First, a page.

(This article belongs to the Special Issue Cell Adhesion in Fungal Life and Pathogenesis)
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Open AccessReview What We Do Not Know about Fungal Cell Adhesion Molecules
J. Fungi 2018, 4(2), 59; https://doi.org/10.3390/jof4020059
Received: 21 March 2018 / Revised: 27 April 2018 / Accepted: 10 May 2018 / Published: 17 May 2018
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Abstract
There has been extensive research on structure and function of fungal cell adhesion molecules, but the most of the work has been about adhesins in Candida albicans and Saccharomyces cerevisiae. These yeasts are members of a single ascomycete order, and adhesion molecules from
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There has been extensive research on structure and function of fungal cell adhesion molecules, but the most of the work has been about adhesins in Candida albicans and Saccharomyces cerevisiae. These yeasts are members of a single ascomycete order, and adhesion molecules from the six other fungal phyla are only sparsely described in the literature. In these other phyla, most of the research is at the cellular level, rather than at the molecular level, so there has been little characterization of the adhesion molecules themselves. A catalog of known adhesins shows some common features: high Ser/Thr content, tandem repeats, N- and O-glycosylations, GPI anchors, dibasic sequence motifs, and potential amyloid-forming sequences. However, none of these features is universal. Known ligands include proteins and glycans on homologous cells and host cells. Existing and novel tools can exploit the availability of genome sequences to identify and characterize new fungal adhesins. These include bioinformatics tools and well-established yeast surface display models, which could be coupled with an adhesion substrate array. Thus, new knowledge could be exploited to answer key questions in fungal ecology, animal and plant pathogenesis, and roles of biofilms in infection and biomass turnover. Full article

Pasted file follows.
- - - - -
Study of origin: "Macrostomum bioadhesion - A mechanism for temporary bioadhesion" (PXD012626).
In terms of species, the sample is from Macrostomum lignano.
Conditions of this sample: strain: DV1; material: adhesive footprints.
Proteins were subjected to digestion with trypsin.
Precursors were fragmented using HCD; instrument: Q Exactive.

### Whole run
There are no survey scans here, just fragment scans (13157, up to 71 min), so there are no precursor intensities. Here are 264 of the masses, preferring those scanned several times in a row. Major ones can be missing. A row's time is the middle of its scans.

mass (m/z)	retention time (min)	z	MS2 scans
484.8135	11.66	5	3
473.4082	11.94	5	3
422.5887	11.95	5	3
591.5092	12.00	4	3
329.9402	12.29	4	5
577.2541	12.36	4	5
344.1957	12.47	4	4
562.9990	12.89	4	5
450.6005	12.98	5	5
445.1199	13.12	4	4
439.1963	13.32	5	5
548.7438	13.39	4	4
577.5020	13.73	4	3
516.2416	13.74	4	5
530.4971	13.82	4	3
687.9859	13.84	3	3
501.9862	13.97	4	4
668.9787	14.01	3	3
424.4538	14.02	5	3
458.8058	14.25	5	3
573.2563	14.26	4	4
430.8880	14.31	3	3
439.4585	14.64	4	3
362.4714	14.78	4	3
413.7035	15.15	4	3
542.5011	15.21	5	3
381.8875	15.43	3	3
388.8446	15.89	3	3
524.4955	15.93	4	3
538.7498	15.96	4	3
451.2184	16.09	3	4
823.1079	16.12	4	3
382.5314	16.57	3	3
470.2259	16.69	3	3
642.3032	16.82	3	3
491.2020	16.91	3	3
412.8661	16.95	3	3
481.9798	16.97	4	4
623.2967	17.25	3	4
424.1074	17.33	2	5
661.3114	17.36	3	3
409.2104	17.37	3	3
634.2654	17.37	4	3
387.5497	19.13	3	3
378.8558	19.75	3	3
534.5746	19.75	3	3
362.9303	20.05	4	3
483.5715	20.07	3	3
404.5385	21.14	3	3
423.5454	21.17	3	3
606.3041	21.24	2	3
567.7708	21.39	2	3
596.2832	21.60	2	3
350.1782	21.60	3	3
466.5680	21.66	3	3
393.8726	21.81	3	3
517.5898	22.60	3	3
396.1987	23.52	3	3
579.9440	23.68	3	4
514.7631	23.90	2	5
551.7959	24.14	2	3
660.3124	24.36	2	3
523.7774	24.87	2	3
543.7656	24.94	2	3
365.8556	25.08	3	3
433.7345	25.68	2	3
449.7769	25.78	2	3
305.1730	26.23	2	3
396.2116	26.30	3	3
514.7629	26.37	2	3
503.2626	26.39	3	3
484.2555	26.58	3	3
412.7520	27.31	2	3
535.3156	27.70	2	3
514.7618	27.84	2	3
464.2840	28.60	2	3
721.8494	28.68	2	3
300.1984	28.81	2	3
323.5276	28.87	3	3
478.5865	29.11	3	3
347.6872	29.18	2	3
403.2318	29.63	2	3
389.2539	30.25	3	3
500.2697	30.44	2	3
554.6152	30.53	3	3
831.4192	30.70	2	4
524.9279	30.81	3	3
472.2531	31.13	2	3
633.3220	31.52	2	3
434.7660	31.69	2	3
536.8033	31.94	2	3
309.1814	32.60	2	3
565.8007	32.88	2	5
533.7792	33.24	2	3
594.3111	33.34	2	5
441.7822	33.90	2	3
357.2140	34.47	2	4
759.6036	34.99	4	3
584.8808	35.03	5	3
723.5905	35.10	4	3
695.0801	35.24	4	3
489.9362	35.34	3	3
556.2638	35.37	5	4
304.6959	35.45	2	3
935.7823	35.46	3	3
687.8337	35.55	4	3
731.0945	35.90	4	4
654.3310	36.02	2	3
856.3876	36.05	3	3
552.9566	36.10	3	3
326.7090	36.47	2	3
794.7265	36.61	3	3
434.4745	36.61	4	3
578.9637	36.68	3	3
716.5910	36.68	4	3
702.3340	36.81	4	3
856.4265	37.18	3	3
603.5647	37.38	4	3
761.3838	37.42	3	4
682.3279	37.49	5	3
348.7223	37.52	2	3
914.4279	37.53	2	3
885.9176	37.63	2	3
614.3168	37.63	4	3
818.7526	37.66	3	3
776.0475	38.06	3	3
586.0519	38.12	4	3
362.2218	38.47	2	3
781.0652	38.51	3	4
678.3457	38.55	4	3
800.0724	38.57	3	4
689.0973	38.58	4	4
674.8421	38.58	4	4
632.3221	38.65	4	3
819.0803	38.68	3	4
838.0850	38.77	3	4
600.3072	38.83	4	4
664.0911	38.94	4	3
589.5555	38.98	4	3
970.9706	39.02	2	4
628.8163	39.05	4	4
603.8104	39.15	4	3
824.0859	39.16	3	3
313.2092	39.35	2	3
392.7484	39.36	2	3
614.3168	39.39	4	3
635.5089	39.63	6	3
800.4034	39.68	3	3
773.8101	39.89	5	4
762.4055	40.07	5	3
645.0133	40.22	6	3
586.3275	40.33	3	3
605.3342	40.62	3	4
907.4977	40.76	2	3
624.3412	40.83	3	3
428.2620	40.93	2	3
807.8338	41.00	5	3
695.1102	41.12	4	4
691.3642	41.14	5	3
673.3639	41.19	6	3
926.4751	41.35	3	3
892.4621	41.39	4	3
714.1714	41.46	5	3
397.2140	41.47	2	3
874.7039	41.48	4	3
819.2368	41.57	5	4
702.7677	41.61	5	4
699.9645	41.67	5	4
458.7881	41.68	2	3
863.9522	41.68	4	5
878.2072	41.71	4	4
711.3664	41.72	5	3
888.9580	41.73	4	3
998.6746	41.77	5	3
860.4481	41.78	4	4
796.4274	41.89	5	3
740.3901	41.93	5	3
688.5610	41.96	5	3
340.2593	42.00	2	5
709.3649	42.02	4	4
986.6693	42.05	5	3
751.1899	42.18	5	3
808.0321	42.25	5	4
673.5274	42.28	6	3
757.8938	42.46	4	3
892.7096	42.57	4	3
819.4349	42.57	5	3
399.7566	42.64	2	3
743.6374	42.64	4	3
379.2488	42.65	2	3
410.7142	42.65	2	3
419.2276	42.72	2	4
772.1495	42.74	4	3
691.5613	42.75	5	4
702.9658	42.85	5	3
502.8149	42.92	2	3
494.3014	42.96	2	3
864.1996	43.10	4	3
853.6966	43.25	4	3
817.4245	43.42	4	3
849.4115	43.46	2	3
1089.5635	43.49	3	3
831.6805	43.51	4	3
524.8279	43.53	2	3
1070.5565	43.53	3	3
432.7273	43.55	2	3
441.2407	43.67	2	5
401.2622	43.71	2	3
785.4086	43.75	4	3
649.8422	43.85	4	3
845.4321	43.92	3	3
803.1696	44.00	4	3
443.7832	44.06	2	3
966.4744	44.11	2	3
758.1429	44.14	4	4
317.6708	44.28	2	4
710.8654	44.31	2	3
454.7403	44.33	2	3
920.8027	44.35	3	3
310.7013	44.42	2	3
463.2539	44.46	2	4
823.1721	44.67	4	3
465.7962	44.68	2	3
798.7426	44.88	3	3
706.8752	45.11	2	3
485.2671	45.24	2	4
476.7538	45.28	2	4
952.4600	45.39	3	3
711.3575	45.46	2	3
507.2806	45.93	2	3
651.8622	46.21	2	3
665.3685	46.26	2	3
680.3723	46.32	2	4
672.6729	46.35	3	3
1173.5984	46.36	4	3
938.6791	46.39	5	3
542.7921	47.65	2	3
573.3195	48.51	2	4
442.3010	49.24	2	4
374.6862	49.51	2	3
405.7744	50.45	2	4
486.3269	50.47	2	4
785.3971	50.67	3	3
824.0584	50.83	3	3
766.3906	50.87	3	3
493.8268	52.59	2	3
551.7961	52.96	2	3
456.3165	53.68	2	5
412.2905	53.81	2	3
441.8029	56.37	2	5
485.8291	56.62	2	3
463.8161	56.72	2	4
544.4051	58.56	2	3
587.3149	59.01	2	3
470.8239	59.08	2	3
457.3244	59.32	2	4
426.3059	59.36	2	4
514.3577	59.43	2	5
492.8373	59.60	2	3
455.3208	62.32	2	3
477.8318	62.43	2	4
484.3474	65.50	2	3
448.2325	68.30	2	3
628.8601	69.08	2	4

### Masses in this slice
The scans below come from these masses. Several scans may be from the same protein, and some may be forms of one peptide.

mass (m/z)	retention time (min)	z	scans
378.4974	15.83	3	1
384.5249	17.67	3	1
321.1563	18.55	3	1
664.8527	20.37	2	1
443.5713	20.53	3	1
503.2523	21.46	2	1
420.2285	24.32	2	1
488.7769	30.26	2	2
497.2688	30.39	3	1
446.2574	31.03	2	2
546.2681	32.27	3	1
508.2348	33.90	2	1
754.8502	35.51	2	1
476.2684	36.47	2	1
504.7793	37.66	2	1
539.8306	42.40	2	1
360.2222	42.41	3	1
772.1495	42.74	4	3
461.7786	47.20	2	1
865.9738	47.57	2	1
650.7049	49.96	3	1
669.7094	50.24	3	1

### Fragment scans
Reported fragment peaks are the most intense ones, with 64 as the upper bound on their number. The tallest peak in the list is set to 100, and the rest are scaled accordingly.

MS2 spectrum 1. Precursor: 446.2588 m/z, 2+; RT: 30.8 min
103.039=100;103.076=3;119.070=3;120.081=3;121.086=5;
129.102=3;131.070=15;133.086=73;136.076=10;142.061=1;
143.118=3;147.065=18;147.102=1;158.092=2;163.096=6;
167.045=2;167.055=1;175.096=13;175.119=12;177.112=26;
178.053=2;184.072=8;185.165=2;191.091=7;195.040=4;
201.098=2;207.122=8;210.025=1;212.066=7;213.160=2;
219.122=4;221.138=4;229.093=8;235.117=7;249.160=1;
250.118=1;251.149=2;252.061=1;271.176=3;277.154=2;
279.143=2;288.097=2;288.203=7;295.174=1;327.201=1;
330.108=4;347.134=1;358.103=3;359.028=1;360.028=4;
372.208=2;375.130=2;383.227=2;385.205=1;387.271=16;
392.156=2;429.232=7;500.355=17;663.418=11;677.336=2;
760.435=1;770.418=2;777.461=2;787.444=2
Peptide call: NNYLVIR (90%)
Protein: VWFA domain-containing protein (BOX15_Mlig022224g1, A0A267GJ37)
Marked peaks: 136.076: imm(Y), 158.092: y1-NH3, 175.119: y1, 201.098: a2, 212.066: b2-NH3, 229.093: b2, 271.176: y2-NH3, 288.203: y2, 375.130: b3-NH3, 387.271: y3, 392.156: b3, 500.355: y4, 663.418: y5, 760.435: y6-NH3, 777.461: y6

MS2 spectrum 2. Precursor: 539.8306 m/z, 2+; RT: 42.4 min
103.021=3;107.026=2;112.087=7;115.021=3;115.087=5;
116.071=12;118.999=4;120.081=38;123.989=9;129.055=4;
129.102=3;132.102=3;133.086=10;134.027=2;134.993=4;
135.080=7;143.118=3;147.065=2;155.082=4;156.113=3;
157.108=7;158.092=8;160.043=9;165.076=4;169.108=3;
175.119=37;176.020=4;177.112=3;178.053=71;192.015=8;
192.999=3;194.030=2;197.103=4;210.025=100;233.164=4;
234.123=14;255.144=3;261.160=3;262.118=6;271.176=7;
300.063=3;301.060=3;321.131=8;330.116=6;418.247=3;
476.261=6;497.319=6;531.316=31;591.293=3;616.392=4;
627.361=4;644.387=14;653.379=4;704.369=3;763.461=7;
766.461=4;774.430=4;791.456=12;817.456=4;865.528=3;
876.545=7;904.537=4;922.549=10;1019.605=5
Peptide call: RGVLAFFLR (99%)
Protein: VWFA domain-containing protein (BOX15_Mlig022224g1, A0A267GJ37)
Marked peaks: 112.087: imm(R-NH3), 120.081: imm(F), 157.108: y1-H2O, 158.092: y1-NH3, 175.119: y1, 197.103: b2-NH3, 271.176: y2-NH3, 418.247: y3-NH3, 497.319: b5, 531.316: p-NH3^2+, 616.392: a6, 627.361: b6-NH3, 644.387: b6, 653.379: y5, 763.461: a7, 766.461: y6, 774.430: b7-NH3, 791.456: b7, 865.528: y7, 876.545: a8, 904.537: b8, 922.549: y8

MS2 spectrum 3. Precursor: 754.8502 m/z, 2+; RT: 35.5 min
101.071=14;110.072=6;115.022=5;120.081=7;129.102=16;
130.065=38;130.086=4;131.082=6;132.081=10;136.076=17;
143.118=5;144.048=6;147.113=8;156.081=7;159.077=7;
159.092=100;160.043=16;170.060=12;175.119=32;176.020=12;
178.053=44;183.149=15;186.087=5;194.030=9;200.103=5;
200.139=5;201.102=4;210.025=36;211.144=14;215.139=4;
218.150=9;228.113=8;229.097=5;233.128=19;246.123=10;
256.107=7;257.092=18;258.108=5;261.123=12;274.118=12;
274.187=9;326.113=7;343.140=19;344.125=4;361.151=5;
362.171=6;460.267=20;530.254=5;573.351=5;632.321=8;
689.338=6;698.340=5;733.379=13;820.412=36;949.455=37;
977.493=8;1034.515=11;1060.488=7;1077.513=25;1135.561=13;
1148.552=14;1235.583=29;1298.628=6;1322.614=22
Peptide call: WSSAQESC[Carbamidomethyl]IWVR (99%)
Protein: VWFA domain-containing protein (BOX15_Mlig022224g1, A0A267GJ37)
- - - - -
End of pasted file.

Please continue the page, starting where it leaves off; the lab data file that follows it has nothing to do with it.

(This article belongs to the Special Issue Cell Adhesion in Fungal Life and Pathogenesis)